Easing the Cancer Journey for Young Adults in Alberta
Twelve years ago, Tim Buckland was diagnosed with cancer. He was only 18 years old at the time.
Although Tim wasn’t a pediatric patient, he had barely entered into adulthood when he heard the fateful words, “you have cancer” and he felt isolated and frustrated with the unique challenges that came with his diagnosis. Now, thanks to support from donors like you, other young adults won’t feel so alone when faced with cancer.
From diagnosis to treatment and through survivorship or palliative care, no patient should feel like they are “falling through the cracks.” For years, Alberta Cancer Foundation donors have been helping Albertans living outside of Calgary and Edmonton navigate the cancer system with the Alberta Cancer Foundation Patient Navigator Program. Located at the 15 Alberta Health Services regional and community cancer centres across the province, navigators are registered nurses with specialized training that help guide patients and their families through the health system by explaining treatment choices, test results, and assisting with the physical, practical and emotional challenges that come with a cancer diagnosis. Fully funded by Alberta Cancer Foundation donors, this program is estimated to save the health system at least $1 million by alleviating visits to family physicians and emergency rooms for non-emergent issues. On average, over 4,400 patients in rural Alberta will access their local Alberta Cancer Foundation Patient Navigator each year. There is never an optimal time to hear the words “you have cancer”, but thanks to the generous support from donors like you, we are able to ease the cancer journey for patients across the province.
A cancer diagnosis at a young age however, comes with its own set of difficulties. Faced with critical life choices such as schooling, careers, and family decisions, the mental, physical and at times financial stress for a young person is overwhelming.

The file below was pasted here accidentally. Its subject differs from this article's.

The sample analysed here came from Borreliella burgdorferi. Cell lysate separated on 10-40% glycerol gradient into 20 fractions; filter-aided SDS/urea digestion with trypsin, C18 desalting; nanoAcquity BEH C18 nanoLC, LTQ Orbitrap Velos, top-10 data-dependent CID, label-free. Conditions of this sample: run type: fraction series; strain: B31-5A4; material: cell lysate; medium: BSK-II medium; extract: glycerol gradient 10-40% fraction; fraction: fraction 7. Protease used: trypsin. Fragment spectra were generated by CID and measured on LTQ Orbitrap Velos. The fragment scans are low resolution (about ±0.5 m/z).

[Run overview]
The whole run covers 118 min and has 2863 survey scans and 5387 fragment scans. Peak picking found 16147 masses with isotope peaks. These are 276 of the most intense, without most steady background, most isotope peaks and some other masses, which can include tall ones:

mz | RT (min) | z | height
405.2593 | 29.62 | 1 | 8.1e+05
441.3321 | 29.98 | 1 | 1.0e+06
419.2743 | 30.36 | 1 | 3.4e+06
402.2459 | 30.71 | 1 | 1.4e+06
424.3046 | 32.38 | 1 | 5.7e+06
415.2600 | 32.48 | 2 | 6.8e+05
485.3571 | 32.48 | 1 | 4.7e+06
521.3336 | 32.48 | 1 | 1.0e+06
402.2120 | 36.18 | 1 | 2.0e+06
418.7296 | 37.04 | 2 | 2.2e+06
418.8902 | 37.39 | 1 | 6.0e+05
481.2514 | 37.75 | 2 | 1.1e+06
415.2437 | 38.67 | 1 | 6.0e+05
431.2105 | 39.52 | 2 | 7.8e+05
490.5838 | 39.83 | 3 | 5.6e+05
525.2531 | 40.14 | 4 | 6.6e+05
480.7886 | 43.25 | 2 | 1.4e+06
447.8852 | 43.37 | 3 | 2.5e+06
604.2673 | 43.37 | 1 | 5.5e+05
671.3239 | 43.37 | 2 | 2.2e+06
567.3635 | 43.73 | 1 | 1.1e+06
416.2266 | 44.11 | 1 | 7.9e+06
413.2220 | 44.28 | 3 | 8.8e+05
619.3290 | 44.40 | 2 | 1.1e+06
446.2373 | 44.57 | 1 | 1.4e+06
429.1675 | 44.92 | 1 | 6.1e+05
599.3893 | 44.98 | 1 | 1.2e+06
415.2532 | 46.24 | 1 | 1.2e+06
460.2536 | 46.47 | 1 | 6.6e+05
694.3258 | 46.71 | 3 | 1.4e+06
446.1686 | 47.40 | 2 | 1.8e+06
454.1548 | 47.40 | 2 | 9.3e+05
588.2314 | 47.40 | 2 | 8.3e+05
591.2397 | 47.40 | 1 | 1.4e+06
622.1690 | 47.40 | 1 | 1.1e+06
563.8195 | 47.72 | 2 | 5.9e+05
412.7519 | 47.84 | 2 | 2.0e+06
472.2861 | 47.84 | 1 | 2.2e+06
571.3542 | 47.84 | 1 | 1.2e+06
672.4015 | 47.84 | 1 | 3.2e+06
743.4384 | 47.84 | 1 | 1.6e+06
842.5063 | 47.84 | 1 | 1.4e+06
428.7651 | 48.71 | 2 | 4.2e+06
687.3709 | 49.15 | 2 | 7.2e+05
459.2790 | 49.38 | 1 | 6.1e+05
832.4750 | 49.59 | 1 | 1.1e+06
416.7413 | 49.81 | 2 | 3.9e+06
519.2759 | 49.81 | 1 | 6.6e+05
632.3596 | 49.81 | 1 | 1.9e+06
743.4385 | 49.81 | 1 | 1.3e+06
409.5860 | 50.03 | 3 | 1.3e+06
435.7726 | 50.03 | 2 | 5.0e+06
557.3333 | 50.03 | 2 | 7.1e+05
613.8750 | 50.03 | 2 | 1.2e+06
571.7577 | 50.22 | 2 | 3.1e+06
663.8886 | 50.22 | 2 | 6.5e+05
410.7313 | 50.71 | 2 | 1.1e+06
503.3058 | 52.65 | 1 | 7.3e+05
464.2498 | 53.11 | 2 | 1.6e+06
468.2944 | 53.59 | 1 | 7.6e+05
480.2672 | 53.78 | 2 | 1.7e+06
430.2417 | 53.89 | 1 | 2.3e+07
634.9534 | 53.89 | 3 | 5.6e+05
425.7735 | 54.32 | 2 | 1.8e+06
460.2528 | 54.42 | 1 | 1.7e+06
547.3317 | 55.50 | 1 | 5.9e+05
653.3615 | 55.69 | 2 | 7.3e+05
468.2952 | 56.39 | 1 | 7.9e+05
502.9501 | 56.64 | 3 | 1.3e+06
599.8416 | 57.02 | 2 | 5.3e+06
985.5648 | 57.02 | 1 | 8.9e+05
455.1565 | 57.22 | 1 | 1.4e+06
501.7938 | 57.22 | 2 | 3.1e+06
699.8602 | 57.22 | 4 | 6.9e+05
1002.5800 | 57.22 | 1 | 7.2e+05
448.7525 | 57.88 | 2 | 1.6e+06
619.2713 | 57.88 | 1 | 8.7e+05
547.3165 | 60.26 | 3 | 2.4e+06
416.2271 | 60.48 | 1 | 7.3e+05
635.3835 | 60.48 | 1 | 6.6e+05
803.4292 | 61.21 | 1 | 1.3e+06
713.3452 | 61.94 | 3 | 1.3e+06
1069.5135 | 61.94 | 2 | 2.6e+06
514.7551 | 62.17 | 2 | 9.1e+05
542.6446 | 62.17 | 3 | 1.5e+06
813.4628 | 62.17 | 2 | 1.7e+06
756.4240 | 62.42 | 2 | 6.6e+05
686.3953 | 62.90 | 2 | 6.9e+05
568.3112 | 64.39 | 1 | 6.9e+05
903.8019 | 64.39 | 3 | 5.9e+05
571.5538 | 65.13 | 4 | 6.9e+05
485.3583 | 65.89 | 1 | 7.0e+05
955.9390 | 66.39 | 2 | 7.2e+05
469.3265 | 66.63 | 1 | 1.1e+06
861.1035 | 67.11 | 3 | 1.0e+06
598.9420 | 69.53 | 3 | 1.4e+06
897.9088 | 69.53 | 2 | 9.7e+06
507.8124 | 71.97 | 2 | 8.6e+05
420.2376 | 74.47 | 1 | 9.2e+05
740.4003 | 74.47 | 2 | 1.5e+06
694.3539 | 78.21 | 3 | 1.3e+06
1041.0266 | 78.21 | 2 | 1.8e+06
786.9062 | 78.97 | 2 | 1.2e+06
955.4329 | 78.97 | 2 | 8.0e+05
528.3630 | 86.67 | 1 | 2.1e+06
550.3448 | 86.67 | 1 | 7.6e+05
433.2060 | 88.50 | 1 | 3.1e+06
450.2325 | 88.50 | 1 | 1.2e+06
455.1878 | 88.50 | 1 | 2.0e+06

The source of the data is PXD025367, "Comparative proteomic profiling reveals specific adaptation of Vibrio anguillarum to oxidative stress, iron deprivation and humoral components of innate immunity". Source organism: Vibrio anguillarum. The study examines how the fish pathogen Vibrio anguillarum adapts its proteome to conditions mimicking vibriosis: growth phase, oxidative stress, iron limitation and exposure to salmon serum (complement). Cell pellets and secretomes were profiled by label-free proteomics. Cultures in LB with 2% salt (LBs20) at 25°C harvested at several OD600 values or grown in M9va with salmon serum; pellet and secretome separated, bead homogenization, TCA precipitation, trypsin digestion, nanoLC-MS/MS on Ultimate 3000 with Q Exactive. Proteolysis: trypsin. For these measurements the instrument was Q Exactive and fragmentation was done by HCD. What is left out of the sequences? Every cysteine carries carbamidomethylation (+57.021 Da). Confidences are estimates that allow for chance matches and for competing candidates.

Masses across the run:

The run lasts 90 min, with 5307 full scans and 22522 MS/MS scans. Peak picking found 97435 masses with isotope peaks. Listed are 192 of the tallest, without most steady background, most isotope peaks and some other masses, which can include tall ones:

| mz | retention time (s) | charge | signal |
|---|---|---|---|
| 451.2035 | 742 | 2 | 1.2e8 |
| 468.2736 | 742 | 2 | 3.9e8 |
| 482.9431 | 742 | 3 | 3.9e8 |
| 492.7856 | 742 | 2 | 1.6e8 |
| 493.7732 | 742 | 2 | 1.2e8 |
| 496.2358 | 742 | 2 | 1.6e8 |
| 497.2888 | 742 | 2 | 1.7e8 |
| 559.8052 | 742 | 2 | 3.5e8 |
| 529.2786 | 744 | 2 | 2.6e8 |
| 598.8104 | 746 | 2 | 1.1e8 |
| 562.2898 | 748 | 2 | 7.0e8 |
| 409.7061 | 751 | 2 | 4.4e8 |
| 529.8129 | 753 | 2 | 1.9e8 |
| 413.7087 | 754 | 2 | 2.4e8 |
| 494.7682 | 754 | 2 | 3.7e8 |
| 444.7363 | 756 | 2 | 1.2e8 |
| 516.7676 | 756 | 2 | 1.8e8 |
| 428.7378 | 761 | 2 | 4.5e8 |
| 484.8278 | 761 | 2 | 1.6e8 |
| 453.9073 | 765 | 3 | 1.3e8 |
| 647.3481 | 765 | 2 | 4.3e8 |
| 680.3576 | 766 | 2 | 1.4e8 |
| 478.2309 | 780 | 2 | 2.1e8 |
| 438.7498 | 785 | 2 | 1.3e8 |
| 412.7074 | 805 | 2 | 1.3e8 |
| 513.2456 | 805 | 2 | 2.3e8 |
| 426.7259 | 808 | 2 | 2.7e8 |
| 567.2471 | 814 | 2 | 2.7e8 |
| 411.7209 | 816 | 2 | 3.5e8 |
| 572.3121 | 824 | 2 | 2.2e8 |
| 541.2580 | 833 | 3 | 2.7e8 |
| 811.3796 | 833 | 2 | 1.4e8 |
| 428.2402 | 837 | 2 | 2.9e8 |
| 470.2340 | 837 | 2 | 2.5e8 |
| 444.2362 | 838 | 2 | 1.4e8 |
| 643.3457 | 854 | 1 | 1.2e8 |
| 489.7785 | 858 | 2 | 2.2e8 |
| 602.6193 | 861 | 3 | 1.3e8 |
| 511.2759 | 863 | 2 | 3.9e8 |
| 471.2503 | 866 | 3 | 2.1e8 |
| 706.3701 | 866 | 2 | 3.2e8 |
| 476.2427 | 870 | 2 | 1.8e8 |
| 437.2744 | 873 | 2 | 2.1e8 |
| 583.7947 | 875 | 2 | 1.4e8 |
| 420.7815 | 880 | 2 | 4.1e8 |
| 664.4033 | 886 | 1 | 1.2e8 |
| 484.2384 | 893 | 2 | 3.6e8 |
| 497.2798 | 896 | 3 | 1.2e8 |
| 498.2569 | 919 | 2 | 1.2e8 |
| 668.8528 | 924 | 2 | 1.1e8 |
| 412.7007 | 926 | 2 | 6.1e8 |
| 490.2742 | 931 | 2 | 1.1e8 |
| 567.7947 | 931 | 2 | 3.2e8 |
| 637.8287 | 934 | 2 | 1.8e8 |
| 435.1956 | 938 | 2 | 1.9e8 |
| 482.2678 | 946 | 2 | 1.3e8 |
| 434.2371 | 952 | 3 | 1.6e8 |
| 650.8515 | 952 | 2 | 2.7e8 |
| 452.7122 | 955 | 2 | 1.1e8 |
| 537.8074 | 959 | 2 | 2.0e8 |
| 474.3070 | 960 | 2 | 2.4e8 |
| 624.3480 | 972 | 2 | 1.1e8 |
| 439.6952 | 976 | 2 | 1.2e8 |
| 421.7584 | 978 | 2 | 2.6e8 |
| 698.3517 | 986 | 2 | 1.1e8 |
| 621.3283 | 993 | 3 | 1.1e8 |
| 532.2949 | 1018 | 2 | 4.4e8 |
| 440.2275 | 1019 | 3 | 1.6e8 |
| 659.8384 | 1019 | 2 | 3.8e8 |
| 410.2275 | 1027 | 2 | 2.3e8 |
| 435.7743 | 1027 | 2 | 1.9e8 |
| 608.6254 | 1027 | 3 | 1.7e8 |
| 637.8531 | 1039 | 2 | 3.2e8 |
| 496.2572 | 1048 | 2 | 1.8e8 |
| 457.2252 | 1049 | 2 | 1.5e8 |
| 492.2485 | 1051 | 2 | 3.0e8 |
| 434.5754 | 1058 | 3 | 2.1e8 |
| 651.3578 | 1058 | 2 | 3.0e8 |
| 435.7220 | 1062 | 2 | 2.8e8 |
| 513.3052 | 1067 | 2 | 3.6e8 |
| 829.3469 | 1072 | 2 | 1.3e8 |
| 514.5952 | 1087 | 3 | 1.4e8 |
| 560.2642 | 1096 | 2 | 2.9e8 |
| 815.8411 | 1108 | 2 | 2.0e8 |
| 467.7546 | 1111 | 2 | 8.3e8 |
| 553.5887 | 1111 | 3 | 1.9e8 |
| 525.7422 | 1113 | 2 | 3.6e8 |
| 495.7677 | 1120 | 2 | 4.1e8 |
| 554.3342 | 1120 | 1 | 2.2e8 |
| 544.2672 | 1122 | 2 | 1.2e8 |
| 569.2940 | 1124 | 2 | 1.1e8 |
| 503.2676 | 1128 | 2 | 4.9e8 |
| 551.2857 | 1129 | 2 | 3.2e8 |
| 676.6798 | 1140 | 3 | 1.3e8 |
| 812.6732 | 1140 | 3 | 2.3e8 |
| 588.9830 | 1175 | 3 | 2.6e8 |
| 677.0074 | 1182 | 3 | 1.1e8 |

Each year in Alberta, nearly 300 new cases of cancer are diagnosed in adolescent and young adults, aged 15-29 (AYAs). Falling between the dividing line of pediatrics and adults, it is well recognized that the needs of AYA patients are often unmet in the current health system. This challenge can result in delays of cancer diagnoses, low rates of participation in clinical trials, and a lack of developmentally appropriate care available to patients. Not only can AYA’s feel isolated, but ultimately their supportive resources and networks are limited. Thanks to donors like you, we are changing this.
Diagnosed with testicular cancer, Tim was emotionally devastated by the diagnosis and equally frustrated by the disruption it had caused to his fast-paced lifestyle – he was playing junior hockey and competitive golf at the time. Following three separate surgeries, and a round of chemotherapy, Tim was declared cancer free at the age of 21 – but his cancer journey was far from over. Having sat in the intersection of being treated at a pediatric or adult cancer centre, Tim found himself unable to access resources and support-systems that would have eased his cancer journey. Although thankful that he was healthy and could begin to move on with his life, Tim continued to experience a sense of social isolation that hadn’t been addressed during treatment or recovery.